PATRON is proud to announce the opening of Kept, Myra Greene’s third solo exhibition with the gallery. In her latest body of work, Greene extends her ongoing interest in portraiture by exploring the ways in which context and material enlivens the object. For Kept, Greene mined a group of family and personal photographs belonging to her grandmother. Greene selected and reprinted a group of photo booth images from the collection using alternative materials and techniques she developed based on historic processes. Her artistic practice acts as an intervention upon each image, leading the viewer to reevaluate the photograph’s value and meaning as memory objects. For Greene, this work comprises a rich, living archive that allows a reconsideration and evaluation of the historical context of mid-twentieth century vernacular imagery of Black American life. In her words:
“In looking through hundreds of my grandmother’s images, I contemplated past and lived life in new ways. These types of archives of Black interior life were not what was taught to me or shared in photographic histories, yet these images were a part of my own family history and home.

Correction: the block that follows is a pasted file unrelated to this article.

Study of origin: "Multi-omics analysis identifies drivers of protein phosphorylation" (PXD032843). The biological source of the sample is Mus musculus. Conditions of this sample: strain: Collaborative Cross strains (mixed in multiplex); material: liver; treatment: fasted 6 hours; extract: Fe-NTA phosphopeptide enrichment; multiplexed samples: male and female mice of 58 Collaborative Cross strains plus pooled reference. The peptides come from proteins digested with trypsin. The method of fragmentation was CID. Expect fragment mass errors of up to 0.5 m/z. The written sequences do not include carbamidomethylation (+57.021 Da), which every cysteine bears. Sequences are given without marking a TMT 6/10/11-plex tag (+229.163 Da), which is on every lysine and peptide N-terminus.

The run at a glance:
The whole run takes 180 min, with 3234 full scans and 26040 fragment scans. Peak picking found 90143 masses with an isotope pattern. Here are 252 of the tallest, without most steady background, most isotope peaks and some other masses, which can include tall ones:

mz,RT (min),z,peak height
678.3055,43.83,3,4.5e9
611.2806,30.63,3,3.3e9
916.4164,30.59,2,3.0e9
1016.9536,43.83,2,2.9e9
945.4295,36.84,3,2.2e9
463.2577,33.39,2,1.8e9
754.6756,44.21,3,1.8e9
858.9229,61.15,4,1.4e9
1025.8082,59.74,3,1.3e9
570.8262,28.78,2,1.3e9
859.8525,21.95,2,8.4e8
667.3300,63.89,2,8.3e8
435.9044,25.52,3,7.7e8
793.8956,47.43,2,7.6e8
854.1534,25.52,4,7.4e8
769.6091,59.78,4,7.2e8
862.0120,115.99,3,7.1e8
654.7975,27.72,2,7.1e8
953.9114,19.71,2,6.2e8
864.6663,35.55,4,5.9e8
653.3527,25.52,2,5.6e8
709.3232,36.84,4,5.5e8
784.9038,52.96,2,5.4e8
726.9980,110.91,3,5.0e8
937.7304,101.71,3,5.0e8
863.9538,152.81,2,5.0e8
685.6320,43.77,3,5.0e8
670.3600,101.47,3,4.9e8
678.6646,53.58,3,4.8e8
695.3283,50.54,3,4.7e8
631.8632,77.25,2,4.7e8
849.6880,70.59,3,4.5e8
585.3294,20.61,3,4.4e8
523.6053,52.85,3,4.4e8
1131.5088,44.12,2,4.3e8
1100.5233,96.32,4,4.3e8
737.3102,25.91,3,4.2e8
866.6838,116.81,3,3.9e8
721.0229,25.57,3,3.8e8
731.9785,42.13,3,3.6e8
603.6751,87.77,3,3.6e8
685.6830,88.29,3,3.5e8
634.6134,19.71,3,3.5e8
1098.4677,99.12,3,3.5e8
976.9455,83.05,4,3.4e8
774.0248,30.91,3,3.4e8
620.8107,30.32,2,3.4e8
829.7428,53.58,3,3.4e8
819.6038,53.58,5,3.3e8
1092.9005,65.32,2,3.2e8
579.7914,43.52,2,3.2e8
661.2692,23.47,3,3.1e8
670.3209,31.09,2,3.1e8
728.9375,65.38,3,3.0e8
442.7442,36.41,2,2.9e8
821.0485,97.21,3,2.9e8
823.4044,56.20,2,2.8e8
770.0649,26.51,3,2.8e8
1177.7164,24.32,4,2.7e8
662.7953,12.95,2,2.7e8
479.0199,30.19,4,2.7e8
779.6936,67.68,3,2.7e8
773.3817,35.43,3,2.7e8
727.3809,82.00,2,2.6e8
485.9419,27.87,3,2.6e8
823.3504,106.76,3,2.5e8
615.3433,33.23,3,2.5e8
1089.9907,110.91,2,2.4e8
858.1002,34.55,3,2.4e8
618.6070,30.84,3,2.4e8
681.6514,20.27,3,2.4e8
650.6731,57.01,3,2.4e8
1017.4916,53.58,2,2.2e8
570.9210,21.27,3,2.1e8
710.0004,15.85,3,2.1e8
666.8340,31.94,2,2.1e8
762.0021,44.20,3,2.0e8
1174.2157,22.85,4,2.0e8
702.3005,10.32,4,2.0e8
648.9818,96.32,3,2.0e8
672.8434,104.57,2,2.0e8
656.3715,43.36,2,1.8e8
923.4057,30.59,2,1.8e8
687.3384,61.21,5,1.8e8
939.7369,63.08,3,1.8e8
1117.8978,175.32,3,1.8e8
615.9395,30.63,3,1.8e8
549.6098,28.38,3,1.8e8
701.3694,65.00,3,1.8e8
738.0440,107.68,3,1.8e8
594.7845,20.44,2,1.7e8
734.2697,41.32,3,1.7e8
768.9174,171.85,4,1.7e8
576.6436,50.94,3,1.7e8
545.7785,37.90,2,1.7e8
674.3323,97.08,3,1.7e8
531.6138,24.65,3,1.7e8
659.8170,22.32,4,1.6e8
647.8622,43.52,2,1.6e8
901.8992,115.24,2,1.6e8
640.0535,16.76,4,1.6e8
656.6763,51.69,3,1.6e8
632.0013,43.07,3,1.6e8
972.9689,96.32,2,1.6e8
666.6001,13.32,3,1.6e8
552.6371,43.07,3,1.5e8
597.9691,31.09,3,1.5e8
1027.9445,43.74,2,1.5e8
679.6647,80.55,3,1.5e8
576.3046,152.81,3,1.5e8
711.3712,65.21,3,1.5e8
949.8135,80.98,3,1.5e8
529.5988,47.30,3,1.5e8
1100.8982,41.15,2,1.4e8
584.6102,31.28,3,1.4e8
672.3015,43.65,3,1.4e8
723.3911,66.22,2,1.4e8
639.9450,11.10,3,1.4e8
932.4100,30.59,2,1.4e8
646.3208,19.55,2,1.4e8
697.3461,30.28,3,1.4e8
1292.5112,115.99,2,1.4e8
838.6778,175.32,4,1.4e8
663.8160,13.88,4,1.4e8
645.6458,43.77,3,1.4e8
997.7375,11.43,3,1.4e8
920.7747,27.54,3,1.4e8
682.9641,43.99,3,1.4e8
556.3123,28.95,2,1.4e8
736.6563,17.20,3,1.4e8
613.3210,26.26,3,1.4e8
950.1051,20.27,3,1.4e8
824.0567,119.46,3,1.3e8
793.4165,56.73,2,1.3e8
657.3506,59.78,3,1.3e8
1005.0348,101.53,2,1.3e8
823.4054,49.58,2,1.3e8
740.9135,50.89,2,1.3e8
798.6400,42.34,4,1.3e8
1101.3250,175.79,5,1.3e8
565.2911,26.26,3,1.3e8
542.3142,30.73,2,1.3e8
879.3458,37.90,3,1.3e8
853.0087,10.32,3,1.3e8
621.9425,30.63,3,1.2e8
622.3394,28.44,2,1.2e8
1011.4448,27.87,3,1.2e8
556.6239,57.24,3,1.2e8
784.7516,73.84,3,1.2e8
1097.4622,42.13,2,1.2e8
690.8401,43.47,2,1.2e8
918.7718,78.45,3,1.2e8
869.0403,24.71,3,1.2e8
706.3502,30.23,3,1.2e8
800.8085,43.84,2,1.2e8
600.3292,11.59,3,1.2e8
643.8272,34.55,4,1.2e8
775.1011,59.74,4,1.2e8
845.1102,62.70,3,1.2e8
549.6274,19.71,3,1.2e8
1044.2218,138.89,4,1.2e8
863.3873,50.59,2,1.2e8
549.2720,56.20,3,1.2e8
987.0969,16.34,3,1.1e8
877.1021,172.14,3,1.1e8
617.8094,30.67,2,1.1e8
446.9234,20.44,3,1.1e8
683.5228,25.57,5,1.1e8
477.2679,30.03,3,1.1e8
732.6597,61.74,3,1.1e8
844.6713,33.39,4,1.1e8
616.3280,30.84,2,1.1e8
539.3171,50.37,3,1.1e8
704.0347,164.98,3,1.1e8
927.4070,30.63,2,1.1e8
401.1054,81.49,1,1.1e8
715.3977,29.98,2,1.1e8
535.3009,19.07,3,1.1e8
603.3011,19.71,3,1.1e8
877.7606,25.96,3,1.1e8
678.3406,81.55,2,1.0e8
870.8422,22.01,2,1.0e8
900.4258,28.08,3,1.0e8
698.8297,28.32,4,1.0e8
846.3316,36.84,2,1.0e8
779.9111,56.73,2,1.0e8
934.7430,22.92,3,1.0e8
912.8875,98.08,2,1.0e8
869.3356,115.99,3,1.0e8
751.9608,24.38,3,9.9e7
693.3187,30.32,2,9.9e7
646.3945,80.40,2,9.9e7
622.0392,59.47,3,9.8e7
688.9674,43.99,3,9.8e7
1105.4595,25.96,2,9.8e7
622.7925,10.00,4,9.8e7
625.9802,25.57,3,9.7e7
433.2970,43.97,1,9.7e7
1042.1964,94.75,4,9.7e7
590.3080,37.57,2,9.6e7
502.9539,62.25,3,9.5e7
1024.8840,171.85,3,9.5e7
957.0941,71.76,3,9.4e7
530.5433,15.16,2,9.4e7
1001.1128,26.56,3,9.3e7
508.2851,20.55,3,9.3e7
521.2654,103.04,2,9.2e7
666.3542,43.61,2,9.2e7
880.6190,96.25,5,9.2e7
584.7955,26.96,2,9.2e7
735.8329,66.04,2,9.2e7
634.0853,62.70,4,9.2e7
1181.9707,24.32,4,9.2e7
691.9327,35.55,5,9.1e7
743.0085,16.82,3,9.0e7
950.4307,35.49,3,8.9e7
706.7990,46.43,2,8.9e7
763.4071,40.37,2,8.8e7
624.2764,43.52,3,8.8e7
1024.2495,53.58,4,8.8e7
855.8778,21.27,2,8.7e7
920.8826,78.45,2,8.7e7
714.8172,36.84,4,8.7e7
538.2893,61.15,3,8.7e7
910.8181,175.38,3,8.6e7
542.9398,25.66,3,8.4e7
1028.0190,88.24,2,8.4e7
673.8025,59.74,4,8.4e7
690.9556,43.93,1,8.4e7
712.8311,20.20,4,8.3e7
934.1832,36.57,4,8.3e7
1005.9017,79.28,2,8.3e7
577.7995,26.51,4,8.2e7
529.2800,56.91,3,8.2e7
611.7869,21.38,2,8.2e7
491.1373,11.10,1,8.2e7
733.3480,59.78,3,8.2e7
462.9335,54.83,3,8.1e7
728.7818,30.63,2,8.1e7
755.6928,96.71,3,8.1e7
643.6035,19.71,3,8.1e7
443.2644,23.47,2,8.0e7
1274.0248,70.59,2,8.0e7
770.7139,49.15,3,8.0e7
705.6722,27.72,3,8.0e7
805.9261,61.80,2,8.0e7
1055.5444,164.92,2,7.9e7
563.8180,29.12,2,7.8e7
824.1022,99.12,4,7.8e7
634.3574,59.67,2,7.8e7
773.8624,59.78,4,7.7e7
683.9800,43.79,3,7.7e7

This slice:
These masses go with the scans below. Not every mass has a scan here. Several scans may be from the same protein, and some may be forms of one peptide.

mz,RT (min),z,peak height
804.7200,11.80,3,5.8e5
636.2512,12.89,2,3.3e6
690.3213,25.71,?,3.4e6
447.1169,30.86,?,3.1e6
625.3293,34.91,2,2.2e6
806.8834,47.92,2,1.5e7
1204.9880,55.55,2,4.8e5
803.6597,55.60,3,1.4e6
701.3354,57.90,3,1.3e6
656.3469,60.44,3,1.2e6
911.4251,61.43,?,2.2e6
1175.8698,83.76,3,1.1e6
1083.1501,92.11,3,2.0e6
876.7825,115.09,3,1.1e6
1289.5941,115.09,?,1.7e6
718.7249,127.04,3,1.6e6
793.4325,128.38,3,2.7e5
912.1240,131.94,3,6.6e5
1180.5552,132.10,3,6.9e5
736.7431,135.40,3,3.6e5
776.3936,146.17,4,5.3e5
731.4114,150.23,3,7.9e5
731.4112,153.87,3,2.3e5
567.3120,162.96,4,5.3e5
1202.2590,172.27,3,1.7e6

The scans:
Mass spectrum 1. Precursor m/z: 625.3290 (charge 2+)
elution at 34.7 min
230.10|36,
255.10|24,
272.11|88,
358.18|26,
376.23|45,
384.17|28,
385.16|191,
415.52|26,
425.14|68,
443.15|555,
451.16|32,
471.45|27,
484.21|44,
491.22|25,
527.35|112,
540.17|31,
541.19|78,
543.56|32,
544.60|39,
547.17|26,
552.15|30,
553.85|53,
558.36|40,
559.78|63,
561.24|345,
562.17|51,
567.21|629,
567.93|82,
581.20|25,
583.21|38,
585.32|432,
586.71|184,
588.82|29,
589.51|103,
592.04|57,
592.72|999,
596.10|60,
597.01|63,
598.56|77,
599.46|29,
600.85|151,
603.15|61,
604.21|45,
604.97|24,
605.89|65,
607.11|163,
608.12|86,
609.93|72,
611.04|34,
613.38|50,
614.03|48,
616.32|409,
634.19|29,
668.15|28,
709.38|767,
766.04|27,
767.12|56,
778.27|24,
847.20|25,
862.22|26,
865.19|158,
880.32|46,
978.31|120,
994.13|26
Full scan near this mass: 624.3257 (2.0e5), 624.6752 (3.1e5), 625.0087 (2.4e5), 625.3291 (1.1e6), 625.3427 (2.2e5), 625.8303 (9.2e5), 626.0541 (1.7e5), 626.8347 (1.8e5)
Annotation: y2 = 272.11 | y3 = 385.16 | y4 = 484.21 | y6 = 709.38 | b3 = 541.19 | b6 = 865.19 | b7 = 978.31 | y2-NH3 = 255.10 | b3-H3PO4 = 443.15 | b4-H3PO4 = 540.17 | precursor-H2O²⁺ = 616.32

“I have kept these intimate and private images. They have kept their identity for themselves.
“For Kept, I selected a group of photo booth photographs from which I created ambrotypes. Images are transformed through the process of being translated into a digital negative that is later chemically printed onto clear and colored glass.
“As it is applied onto the glass, the image changes—becoming both delicate and fragile, strong and protective.
“Kept aligns with the conceptual framework I have mined over the last few years, as I consider the edges of visibility in art and photography. As I select materials and processes, and create images and objects, I consider how much can be played with or pulled apart, and how much information needs to be created for the viewer to see an image.”